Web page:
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  2. I know mental illness very well. It affects many of my loved ones. My poor brother was medicated at a very young age, 4 and diagnosed with ADHD. My brother was extreme in his illness, hurting me saying he was the devil sent to kill me at age 6. Lighting fires, violent, cutting, ect. Now he is 33 serving a life sentence due to his mental illness and I personally believe all the medications as a child made him this way. Our most recent event with my brother he removed his penis while NOT being medicated. His brain is unable to stabilize itself from the years of medication. Our sister who was not as extreme as our brother was never medicated and she thank goodness will never know the troubles our brother had to go through. There is a 13 year age gap between our brother and little sister. My mother knowing medications failed my brother refused to medicate my sister. I felt the pressure of having to medicate my daughter because of depression and her cutting herself once requiring 30 stitches, however she was on medication when she did this. I realize that standing up to experts in this field is risky since they can declare I am denying my daughter necessary medical treatment but I did so regardless. My daughter believes antidepressants are cures to depression and we fight many battles over this. I know this is long winded but many do not know that medication has consequences later, especially in children. Mental Illness is real, however, medications without knowing the exact cause in the brain is detrimental to the patients. Doctors took an oath to protect their patients and I feel that many do not know how and prescribe medications because that is acceptable in society without considering the consequences later for them.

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      • This is not unusual behavior for people experiencing the conditions that Brandy’s brother has experienced from the toxic drugs. Going off of them cold turkey produces withdrawal, which psychiatry and the mental health system label “relapse”. There are all kinds of problems caused by these drugs which are mistakenly called “medicine” by psychiatry, the drug companies, and the American public in general. We are being led by the ring in our noses down a one way street by the drug companies and their shills, the psychiatrists.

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  3. Dear Dr Berezin,
    Thank you for promoting successful alternatives. My experience is that change is not easy, but the Psychotherapy itself doesn’t have to be too complicated. Life is not easy for the non schizophrenic either.

    But I think you are far too generous to “molecular” psychiatry. To me “molecular” psychiatry is where all the defective medicals with serious personal problems gather together to survive.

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  4. Dr. Berezin, you state “In the best tradition of science, one exception proves the rule.” I believe you meant to say “one exception disproves the rule.” But that does not advance your argument or help the cause of replacing the current, drug-based treatment paradigm with humane, non-coercive, healthy treatment options. Good psychotherapy has been a great blessing for some, perhaps many, but it has not worked for everyone. Not even the vaunted Chestnut Lodge healed every person. That, of course, does not invalidate psychotherapy; it just means that it may not be the answer in each case.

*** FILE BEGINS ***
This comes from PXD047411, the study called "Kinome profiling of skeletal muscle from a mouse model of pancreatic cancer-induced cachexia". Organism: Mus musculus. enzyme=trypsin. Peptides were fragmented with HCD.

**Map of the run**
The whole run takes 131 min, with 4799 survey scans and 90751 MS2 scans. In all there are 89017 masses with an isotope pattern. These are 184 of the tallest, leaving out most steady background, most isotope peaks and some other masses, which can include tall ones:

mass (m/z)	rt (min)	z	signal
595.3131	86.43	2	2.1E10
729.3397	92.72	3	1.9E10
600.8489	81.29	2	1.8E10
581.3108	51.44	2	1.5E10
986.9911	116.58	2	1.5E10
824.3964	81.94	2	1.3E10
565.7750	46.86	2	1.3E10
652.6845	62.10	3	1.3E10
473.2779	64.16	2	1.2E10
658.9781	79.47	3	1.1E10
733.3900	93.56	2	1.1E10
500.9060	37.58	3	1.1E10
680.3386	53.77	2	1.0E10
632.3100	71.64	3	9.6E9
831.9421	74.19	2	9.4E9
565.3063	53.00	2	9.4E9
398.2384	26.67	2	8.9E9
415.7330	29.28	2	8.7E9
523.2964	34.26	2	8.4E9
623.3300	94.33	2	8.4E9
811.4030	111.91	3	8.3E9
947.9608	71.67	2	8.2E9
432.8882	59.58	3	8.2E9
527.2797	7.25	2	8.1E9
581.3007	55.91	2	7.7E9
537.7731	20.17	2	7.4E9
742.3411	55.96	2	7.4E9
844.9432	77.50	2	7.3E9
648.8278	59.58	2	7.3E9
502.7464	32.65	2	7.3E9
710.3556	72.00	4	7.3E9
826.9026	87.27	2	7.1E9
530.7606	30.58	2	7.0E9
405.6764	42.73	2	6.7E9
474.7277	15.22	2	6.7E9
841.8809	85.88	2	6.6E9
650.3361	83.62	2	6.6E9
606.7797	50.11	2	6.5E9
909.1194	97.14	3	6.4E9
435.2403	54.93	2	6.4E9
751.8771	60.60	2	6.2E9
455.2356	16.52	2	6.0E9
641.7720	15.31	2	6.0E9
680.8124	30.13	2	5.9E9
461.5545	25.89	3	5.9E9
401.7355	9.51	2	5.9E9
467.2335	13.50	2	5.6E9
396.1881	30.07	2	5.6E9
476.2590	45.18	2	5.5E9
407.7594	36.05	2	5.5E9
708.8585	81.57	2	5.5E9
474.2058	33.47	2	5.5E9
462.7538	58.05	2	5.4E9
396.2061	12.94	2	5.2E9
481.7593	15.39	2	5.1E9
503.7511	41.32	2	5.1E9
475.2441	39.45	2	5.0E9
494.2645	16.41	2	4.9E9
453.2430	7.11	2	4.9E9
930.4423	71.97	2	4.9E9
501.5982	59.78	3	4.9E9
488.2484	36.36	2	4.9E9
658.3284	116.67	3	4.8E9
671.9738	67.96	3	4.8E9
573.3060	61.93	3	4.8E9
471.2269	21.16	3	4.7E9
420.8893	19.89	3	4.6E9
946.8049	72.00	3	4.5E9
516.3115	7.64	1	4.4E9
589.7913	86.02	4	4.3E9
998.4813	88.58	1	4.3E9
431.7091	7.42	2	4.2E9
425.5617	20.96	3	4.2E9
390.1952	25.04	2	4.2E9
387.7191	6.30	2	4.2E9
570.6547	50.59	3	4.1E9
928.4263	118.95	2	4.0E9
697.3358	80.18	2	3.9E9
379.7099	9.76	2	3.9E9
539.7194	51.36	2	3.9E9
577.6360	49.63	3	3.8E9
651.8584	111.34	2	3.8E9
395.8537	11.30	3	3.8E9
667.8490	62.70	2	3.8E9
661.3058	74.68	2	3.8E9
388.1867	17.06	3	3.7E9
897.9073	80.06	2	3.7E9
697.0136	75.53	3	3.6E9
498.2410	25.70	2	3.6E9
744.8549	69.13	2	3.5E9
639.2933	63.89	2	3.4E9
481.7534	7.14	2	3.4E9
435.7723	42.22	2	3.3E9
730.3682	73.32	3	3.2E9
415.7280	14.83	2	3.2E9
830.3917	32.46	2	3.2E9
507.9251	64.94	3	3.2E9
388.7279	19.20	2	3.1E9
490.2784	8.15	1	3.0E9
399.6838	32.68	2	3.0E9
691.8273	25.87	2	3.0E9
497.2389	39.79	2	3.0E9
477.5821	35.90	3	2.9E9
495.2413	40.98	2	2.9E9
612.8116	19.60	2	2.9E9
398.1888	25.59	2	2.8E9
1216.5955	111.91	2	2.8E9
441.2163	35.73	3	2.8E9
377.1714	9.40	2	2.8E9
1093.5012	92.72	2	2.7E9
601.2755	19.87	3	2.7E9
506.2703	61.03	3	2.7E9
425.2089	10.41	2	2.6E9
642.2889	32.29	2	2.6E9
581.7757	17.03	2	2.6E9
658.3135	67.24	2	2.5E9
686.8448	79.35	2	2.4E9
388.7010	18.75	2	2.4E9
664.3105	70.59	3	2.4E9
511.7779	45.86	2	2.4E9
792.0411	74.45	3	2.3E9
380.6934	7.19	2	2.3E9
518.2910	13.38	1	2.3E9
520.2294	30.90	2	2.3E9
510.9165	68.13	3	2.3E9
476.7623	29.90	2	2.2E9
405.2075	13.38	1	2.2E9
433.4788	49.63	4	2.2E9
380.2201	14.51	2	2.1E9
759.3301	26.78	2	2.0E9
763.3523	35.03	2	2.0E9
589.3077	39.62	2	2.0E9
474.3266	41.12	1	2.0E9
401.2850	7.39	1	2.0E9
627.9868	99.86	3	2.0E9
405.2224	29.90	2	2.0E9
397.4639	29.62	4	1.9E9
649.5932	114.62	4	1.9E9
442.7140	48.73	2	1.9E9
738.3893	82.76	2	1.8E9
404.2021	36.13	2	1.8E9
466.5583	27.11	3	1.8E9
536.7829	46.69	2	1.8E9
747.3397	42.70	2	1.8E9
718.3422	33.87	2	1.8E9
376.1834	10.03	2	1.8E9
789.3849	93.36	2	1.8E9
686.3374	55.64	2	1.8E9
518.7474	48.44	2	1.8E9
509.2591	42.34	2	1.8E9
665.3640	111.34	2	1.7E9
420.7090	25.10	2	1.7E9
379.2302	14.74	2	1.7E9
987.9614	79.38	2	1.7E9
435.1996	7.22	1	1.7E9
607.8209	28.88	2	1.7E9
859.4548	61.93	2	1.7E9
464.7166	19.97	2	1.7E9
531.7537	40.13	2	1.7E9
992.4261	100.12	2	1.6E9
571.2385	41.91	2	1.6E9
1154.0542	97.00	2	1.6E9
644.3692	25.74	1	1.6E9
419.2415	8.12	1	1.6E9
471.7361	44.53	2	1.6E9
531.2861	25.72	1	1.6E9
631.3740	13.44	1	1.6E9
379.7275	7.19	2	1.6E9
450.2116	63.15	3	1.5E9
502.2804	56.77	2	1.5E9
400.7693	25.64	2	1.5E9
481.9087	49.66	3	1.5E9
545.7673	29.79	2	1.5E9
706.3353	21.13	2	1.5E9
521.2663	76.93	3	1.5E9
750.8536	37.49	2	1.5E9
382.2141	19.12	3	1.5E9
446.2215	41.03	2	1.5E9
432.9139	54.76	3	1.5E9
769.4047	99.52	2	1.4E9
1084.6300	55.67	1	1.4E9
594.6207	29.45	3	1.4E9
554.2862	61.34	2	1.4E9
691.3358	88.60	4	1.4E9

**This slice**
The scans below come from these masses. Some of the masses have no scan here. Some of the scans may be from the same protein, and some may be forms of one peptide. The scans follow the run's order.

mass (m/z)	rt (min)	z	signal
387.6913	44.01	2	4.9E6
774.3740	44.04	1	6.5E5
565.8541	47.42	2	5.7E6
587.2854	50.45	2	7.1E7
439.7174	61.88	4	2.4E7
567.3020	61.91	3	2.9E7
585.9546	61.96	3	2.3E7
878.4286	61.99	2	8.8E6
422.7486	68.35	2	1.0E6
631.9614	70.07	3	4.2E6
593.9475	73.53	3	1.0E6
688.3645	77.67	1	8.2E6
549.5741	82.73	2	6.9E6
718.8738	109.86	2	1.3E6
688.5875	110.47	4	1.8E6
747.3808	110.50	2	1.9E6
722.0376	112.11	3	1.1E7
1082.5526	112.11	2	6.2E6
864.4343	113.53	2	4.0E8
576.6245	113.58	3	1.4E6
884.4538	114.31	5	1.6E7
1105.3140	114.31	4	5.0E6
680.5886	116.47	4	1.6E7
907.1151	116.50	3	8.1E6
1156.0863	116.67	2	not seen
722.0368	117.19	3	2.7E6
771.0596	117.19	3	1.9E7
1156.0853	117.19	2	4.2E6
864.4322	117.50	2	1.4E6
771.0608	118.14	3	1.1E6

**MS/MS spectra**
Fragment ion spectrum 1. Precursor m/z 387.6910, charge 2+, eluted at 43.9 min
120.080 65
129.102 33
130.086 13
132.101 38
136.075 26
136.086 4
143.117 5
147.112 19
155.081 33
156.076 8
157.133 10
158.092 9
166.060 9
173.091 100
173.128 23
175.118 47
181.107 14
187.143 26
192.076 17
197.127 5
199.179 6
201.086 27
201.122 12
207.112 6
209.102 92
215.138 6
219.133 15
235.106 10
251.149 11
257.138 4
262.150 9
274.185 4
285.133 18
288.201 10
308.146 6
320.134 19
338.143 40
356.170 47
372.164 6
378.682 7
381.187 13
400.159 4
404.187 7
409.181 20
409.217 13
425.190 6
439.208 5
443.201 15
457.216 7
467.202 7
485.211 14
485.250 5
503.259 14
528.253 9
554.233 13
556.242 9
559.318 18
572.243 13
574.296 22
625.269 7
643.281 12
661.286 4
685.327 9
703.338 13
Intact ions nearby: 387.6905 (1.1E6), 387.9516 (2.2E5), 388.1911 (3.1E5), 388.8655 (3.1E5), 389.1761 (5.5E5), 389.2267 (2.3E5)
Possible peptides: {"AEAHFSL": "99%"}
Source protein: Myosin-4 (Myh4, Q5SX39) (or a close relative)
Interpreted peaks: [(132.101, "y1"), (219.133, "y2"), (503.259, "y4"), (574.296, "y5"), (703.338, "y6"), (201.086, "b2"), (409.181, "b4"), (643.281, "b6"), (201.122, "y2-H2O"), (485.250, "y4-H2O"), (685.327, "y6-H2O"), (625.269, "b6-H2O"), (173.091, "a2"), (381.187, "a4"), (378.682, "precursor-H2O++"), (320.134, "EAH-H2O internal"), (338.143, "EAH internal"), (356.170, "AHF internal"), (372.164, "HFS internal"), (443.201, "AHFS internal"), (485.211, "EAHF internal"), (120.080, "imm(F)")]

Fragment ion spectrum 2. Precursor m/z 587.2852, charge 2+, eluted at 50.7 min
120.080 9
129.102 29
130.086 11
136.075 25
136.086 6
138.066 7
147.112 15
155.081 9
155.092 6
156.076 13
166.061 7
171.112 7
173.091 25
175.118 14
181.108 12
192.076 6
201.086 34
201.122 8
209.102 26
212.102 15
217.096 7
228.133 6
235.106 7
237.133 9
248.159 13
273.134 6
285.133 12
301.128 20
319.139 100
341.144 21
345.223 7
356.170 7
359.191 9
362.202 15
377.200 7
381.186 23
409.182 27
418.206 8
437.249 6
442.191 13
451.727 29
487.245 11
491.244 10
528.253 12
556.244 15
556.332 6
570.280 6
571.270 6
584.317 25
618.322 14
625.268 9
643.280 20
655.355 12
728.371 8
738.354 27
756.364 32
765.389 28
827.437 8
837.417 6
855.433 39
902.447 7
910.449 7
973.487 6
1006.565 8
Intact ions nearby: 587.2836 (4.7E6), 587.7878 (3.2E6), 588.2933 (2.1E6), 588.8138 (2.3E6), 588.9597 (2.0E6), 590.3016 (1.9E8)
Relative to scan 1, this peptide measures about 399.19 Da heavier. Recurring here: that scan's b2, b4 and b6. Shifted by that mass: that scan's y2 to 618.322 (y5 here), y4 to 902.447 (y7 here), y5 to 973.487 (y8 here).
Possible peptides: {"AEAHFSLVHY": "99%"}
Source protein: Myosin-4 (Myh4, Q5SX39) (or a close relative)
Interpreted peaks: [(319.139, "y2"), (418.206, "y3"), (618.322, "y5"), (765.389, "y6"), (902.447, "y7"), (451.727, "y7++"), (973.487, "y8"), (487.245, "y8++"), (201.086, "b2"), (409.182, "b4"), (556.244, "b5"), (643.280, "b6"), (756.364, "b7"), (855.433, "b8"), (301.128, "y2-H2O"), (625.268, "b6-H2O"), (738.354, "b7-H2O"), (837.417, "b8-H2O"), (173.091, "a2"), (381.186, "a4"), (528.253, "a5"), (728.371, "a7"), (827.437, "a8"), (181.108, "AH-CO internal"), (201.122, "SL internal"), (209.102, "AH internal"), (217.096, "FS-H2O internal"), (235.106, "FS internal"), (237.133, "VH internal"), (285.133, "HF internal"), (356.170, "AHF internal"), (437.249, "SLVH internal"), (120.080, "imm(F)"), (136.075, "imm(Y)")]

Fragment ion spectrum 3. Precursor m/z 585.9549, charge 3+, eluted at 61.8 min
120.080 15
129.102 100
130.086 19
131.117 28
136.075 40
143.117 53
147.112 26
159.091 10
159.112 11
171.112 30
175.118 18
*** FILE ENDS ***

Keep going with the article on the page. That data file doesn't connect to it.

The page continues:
I am also puzzled by your distinction between schizophrenia/bipolar disorder on the one hand (which, you allow, may involve genetics or biology), and the other, lesser conditions, such as depression, anxiety or ADHD, on the other hand. What is the basis of this distinction, other than the fact that in the case of the more severe conditions, psychotherapy is more obviously ineffective? Why exclude the possibility that the various manifestations of mental distress are all part of one epigenetic continuum? I am in no way supporting the current, drug-based treatment paradigm. But I have seen psychotherapy not work at all, and I have also witnessed, in the case of the same individual, extraordinary healing delivered by nutrient (orhomolecular) therapy. Can’t we acknowledge the obvious, common-sense truth that everything matters, nature and nurture, our biology or the baggage that we come into the world with and our life experiences, as well as environmental influences, such as toxins, pesticides, diet and medications?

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  5. Several things:
    Oddly “In the best tradition of science, one exception proves the rule.” is the correct way to say it even though it would seem disproves would make more sense. The meaning of prove in this case is closer to ‘tests’…
    I do entertain that schizophrenia has a possible genetic component. However, in my personal experience I have not found it harder regarding psychotherapy. In fact, such therapies have been very rewarding.
    I would be the first person to recognize and honor nature and nurture.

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    • I like the way you put that “…schizophrenia has a possible genetic component. However, in my personal experience I have not found it harder regarding psychotherapy…” I myself, think “hereditary” is not relevant.